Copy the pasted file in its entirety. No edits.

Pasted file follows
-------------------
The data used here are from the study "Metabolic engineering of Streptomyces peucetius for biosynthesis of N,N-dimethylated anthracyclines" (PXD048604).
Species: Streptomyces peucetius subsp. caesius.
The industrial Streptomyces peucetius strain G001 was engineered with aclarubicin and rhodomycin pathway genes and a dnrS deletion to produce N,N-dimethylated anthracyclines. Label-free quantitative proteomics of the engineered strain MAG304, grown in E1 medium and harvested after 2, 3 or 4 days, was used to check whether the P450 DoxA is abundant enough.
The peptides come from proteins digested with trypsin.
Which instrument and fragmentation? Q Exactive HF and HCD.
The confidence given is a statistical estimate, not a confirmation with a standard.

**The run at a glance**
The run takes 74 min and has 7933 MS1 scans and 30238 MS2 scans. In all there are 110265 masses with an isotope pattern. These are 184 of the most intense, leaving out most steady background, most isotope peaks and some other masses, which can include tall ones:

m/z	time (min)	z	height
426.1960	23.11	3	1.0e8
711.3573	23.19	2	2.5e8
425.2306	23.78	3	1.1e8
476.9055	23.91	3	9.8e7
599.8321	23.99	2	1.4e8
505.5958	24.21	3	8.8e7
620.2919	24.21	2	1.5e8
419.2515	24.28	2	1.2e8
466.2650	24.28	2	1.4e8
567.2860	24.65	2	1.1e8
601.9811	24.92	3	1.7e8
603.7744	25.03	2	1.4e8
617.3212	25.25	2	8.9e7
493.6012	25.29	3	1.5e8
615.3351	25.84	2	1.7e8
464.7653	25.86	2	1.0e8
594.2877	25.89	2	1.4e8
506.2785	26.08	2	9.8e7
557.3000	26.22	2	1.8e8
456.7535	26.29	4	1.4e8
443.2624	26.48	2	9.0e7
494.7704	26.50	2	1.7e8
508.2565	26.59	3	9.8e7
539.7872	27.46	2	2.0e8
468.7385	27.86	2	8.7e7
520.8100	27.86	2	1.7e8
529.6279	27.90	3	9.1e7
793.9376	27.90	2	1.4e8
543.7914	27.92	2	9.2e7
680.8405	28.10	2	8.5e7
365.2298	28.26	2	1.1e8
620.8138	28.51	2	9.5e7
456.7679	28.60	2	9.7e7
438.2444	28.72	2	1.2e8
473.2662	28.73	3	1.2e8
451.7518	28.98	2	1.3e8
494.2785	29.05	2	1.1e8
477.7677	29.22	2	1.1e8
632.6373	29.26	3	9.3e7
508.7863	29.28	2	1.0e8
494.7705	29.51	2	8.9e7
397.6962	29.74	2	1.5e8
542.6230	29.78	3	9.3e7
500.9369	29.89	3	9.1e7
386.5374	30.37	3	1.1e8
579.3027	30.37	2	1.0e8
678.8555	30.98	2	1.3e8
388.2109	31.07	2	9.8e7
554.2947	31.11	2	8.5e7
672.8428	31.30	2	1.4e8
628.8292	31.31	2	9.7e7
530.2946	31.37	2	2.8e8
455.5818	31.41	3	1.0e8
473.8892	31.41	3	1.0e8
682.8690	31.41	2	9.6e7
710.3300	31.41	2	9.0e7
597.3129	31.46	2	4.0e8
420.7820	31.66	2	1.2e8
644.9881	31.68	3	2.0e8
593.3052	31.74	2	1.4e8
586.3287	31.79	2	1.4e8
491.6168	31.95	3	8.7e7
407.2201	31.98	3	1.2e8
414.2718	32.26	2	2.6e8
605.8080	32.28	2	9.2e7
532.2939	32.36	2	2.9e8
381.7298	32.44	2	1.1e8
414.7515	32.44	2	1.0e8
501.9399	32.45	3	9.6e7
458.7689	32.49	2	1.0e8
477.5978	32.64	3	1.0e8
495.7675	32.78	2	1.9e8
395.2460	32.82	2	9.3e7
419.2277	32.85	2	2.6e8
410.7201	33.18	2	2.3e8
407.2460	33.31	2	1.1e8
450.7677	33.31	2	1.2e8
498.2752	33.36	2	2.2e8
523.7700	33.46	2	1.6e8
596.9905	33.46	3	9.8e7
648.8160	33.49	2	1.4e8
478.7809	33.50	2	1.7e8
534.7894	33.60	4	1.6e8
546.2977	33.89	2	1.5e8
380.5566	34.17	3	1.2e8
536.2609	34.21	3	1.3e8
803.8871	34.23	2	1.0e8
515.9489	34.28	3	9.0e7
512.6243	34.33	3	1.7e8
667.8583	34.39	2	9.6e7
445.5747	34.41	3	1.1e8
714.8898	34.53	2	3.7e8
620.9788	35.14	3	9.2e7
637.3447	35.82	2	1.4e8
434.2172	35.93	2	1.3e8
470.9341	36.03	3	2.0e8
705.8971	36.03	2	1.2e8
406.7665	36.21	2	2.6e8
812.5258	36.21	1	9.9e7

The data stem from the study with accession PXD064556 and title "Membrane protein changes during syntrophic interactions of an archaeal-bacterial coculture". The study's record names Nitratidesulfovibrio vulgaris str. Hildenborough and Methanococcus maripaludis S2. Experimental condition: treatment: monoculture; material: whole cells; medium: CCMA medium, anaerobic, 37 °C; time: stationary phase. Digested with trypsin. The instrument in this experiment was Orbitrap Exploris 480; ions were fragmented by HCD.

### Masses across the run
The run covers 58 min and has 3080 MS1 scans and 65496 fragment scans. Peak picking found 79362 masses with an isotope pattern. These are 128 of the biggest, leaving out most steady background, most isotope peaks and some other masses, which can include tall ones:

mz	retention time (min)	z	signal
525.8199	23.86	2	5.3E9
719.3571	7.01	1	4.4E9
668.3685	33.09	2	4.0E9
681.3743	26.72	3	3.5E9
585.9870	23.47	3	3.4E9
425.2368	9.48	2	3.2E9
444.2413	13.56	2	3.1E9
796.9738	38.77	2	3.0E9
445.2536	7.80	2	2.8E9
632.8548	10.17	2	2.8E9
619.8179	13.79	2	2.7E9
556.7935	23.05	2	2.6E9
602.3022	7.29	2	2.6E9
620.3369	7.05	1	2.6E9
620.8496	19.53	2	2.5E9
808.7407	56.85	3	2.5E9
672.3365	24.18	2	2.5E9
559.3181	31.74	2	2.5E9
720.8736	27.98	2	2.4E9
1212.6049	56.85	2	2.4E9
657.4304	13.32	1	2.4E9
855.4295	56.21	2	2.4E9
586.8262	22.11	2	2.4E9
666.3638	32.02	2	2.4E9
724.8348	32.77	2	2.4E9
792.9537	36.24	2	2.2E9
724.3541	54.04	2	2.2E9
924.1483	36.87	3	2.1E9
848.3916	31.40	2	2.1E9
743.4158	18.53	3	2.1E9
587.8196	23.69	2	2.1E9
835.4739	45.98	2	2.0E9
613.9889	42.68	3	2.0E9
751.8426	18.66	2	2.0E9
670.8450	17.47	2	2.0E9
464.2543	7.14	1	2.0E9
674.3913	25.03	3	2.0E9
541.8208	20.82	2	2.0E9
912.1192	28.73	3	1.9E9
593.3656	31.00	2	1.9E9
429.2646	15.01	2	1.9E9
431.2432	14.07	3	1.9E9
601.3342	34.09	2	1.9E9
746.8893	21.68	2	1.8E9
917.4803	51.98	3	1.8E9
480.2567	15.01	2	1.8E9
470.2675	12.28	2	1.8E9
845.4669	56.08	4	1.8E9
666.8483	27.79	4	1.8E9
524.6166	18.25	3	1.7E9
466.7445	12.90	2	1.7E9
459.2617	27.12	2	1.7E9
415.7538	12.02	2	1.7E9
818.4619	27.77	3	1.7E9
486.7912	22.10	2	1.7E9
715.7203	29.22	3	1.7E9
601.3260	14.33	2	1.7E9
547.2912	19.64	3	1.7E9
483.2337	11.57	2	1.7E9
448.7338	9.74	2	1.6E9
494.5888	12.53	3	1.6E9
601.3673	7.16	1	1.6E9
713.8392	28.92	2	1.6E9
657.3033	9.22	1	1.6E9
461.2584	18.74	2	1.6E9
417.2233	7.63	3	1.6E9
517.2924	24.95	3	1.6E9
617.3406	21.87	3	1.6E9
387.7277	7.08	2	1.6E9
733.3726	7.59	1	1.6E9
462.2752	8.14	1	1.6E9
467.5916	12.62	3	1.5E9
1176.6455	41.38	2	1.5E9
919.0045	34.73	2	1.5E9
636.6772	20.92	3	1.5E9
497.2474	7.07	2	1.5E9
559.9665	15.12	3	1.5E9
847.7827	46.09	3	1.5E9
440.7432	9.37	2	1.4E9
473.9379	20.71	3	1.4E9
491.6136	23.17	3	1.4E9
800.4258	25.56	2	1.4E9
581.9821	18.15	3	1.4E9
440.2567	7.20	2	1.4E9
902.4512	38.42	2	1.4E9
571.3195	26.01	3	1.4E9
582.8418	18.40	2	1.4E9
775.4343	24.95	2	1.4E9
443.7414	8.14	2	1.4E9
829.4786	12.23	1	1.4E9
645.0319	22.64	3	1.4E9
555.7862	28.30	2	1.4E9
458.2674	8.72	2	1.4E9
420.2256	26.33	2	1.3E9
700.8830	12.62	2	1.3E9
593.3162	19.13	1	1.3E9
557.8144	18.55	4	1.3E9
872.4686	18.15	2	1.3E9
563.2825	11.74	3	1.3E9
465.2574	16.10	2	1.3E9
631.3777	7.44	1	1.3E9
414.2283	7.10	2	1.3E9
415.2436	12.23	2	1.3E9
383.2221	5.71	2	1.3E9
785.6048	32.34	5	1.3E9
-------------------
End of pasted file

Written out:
The data used here are from the study "Metabolic engineering of Streptomyces peucetius for biosynthesis of N,N-dimethylated anthracyclines" (PXD048604).
Species: Streptomyces peucetius subsp. caesius.
The industrial Streptomyces peucetius strain G001 was engineered with aclarubicin and rhodomycin pathway genes and a dnrS deletion to produce N,N-dimethylated anthracyclines. Label-free quantitative proteomics of the engineered strain MAG304, grown in E1 medium and harvested after 2, 3 or 4 days, was used to check whether the P450 DoxA is abundant enough.
The peptides come from proteins digested with trypsin.
Which instrument and fragmentation? Q Exactive HF and HCD.
The confidence given is a statistical estimate, not a confirmation with a standard.

**The run at a glance**
The run takes 74 min and has 7933 MS1 scans and 30238 MS2 scans. In all there are 110265 masses with an isotope pattern. These are 184 of the most intense, leaving out most steady background, most isotope peaks and some other masses, which can include tall ones:

m/z	time (min)	z	height
426.1960	23.11	3	1.0e8
711.3573	23.19	2	2.5e8
425.2306	23.78	3	1.1e8
476.9055	23.91	3	9.8e7
599.8321	23.99	2	1.4e8
505.5958	24.21	3	8.8e7
620.2919	24.21	2	1.5e8
419.2515	24.28	2	1.2e8
466.2650	24.28	2	1.4e8
567.2860	24.65	2	1.1e8
601.9811	24.92	3	1.7e8
603.7744	25.03	2	1.4e8
617.3212	25.25	2	8.9e7
493.6012	25.29	3	1.5e8
615.3351	25.84	2	1.7e8
464.7653	25.86	2	1.0e8
594.2877	25.89	2	1.4e8
506.2785	26.08	2	9.8e7
557.3000	26.22	2	1.8e8
456.7535	26.29	4	1.4e8
443.2624	26.48	2	9.0e7
494.7704	26.50	2	1.7e8
508.2565	26.59	3	9.8e7
539.7872	27.46	2	2.0e8
468.7385	27.86	2	8.7e7
520.8100	27.86	2	1.7e8
529.6279	27.90	3	9.1e7
793.9376	27.90	2	1.4e8
543.7914	27.92	2	9.2e7
680.8405	28.10	2	8.5e7
365.2298	28.26	2	1.1e8
620.8138	28.51	2	9.5e7
456.7679	28.60	2	9.7e7
438.2444	28.72	2	1.2e8
473.2662	28.73	3	1.2e8
451.7518	28.98	2	1.3e8
494.2785	29.05	2	1.1e8
477.7677	29.22	2	1.1e8
632.6373	29.26	3	9.3e7
508.7863	29.28	2	1.0e8
494.7705	29.51	2	8.9e7
397.6962	29.74	2	1.5e8
542.6230	29.78	3	9.3e7
500.9369	29.89	3	9.1e7
386.5374	30.37	3	1.1e8
579.3027	30.37	2	1.0e8
678.8555	30.98	2	1.3e8
388.2109	31.07	2	9.8e7
554.2947	31.11	2	8.5e7
672.8428	31.30	2	1.4e8
628.8292	31.31	2	9.7e7
530.2946	31.37	2	2.8e8
455.5818	31.41	3	1.0e8
473.8892	31.41	3	1.0e8
682.8690	31.41	2	9.6e7
710.3300	31.41	2	9.0e7
597.3129	31.46	2	4.0e8
420.7820	31.66	2	1.2e8
644.9881	31.68	3	2.0e8
593.3052	31.74	2	1.4e8
586.3287	31.79	2	1.4e8
491.6168	31.95	3	8.7e7
407.2201	31.98	3	1.2e8
414.2718	32.26	2	2.6e8
605.8080	32.28	2	9.2e7
532.2939	32.36	2	2.9e8
381.7298	32.44	2	1.1e8
414.7515	32.44	2	1.0e8
501.9399	32.45	3	9.6e7
458.7689	32.49	2	1.0e8
477.5978	32.64	3	1.0e8
495.7675	32.78	2	1.9e8
395.2460	32.82	2	9.3e7
419.2277	32.85	2	2.6e8
410.7201	33.18	2	2.3e8
407.2460	33.31	2	1.1e8
450.7677	33.31	2	1.2e8
498.2752	33.36	2	2.2e8
523.7700	33.46	2	1.6e8
596.9905	33.46	3	9.8e7
648.8160	33.49	2	1.4e8
478.7809	33.50	2	1.7e8
534.7894	33.60	4	1.6e8
546.2977	33.89	2	1.5e8
380.5566	34.17	3	1.2e8
536.2609	34.21	3	1.3e8
803.8871	34.23	2	1.0e8
515.9489	34.28	3	9.0e7
512.6243	34.33	3	1.7e8
667.8583	34.39	2	9.6e7
445.5747	34.41	3	1.1e8
714.8898	34.53	2	3.7e8
620.9788	35.14	3	9.2e7
637.3447	35.82	2	1.4e8
434.2172	35.93	2	1.3e8
470.9341	36.03	3	2.0e8
705.8971	36.03	2	1.2e8
406.7665	36.21	2	2.6e8
812.5258	36.21	1	9.9e7

The data stem from the study with accession PXD064556 and title "Membrane protein changes during syntrophic interactions of an archaeal-bacterial coculture". The study's record names Nitratidesulfovibrio vulgaris str. Hildenborough and Methanococcus maripaludis S2. Experimental condition: treatment: monoculture; material: whole cells; medium: CCMA medium, anaerobic, 37 °C; time: stationary phase. Digested with trypsin. The instrument in this experiment was Orbitrap Exploris 480; ions were fragmented by HCD.

### Masses across the run
The run covers 58 min and has 3080 MS1 scans and 65496 fragment scans. Peak picking found 79362 masses with an isotope pattern. These are 128 of the biggest, leaving out most steady background, most isotope peaks and some other masses, which can include tall ones:

mz	retention time (min)	z	signal
525.8199	23.86	2	5.3E9
719.3571	7.01	1	4.4E9
668.3685	33.09	2	4.0E9
681.3743	26.72	3	3.5E9
585.9870	23.47	3	3.4E9
425.2368	9.48	2	3.2E9
444.2413	13.56	2	3.1E9
796.9738	38.77	2	3.0E9
445.2536	7.80	2	2.8E9
632.8548	10.17	2	2.8E9
619.8179	13.79	2	2.7E9
556.7935	23.05	2	2.6E9
602.3022	7.29	2	2.6E9
620.3369	7.05	1	2.6E9
620.8496	19.53	2	2.5E9
808.7407	56.85	3	2.5E9
672.3365	24.18	2	2.5E9
559.3181	31.74	2	2.5E9
720.8736	27.98	2	2.4E9
1212.6049	56.85	2	2.4E9
657.4304	13.32	1	2.4E9
855.4295	56.21	2	2.4E9
586.8262	22.11	2	2.4E9
666.3638	32.02	2	2.4E9
724.8348	32.77	2	2.4E9
792.9537	36.24	2	2.2E9
724.3541	54.04	2	2.2E9
924.1483	36.87	3	2.1E9
848.3916	31.40	2	2.1E9
743.4158	18.53	3	2.1E9
587.8196	23.69	2	2.1E9
835.4739	45.98	2	2.0E9
613.9889	42.68	3	2.0E9
751.8426	18.66	2	2.0E9
670.8450	17.47	2	2.0E9
464.2543	7.14	1	2.0E9
674.3913	25.03	3	2.0E9
541.8208	20.82	2	2.0E9
912.1192	28.73	3	1.9E9
593.3656	31.00	2	1.9E9
429.2646	15.01	2	1.9E9
431.2432	14.07	3	1.9E9
601.3342	34.09	2	1.9E9
746.8893	21.68	2	1.8E9
917.4803	51.98	3	1.8E9
480.2567	15.01	2	1.8E9
470.2675	12.28	2	1.8E9
845.4669	56.08	4	1.8E9
666.8483	27.79	4	1.8E9
524.6166	18.25	3	1.7E9
466.7445	12.90	2	1.7E9
459.2617	27.12	2	1.7E9
415.7538	12.02	2	1.7E9
818.4619	27.77	3	1.7E9
486.7912	22.10	2	1.7E9
715.7203	29.22	3	1.7E9
601.3260	14.33	2	1.7E9
547.2912	19.64	3	1.7E9
483.2337	11.57	2	1.7E9
448.7338	9.74	2	1.6E9
494.5888	12.53	3	1.6E9
601.3673	7.16	1	1.6E9
713.8392	28.92	2	1.6E9
657.3033	9.22	1	1.6E9
461.2584	18.74	2	1.6E9
417.2233	7.63	3	1.6E9
517.2924	24.95	3	1.6E9
617.3406	21.87	3	1.6E9
387.7277	7.08	2	1.6E9
733.3726	7.59	1	1.6E9
462.2752	8.14	1	1.6E9
467.5916	12.62	3	1.5E9
1176.6455	41.38	2	1.5E9
919.0045	34.73	2	1.5E9
636.6772	20.92	3	1.5E9
497.2474	7.07	2	1.5E9
559.9665	15.12	3	1.5E9
847.7827	46.09	3	1.5E9
440.7432	9.37	2	1.4E9
473.9379	20.71	3	1.4E9
491.6136	23.17	3	1.4E9
800.4258	25.56	2	1.4E9
581.9821	18.15	3	1.4E9
440.2567	7.20	2	1.4E9
902.4512	38.42	2	1.4E9
571.3195	26.01	3	1.4E9
582.8418	18.40	2	1.4E9
775.4343	24.95	2	1.4E9
443.7414	8.14	2	1.4E9
829.4786	12.23	1	1.4E9
645.0319	22.64	3	1.4E9
555.7862	28.30	2	1.4E9
458.2674	8.72	2	1.4E9
420.2256	26.33	2	1.3E9
700.8830	12.62	2	1.3E9
593.3162	19.13	1	1.3E9
557.8144	18.55	4	1.3E9
872.4686	18.15	2	1.3E9
563.2825	11.74	3	1.3E9
465.2574	16.10	2	1.3E9
631.3777	7.44	1	1.3E9
414.2283	7.10	2	1.3E9
415.2436	12.23	2	1.3E9
383.2221	5.71	2	1.3E9
785.6048	32.34	5	1.3E9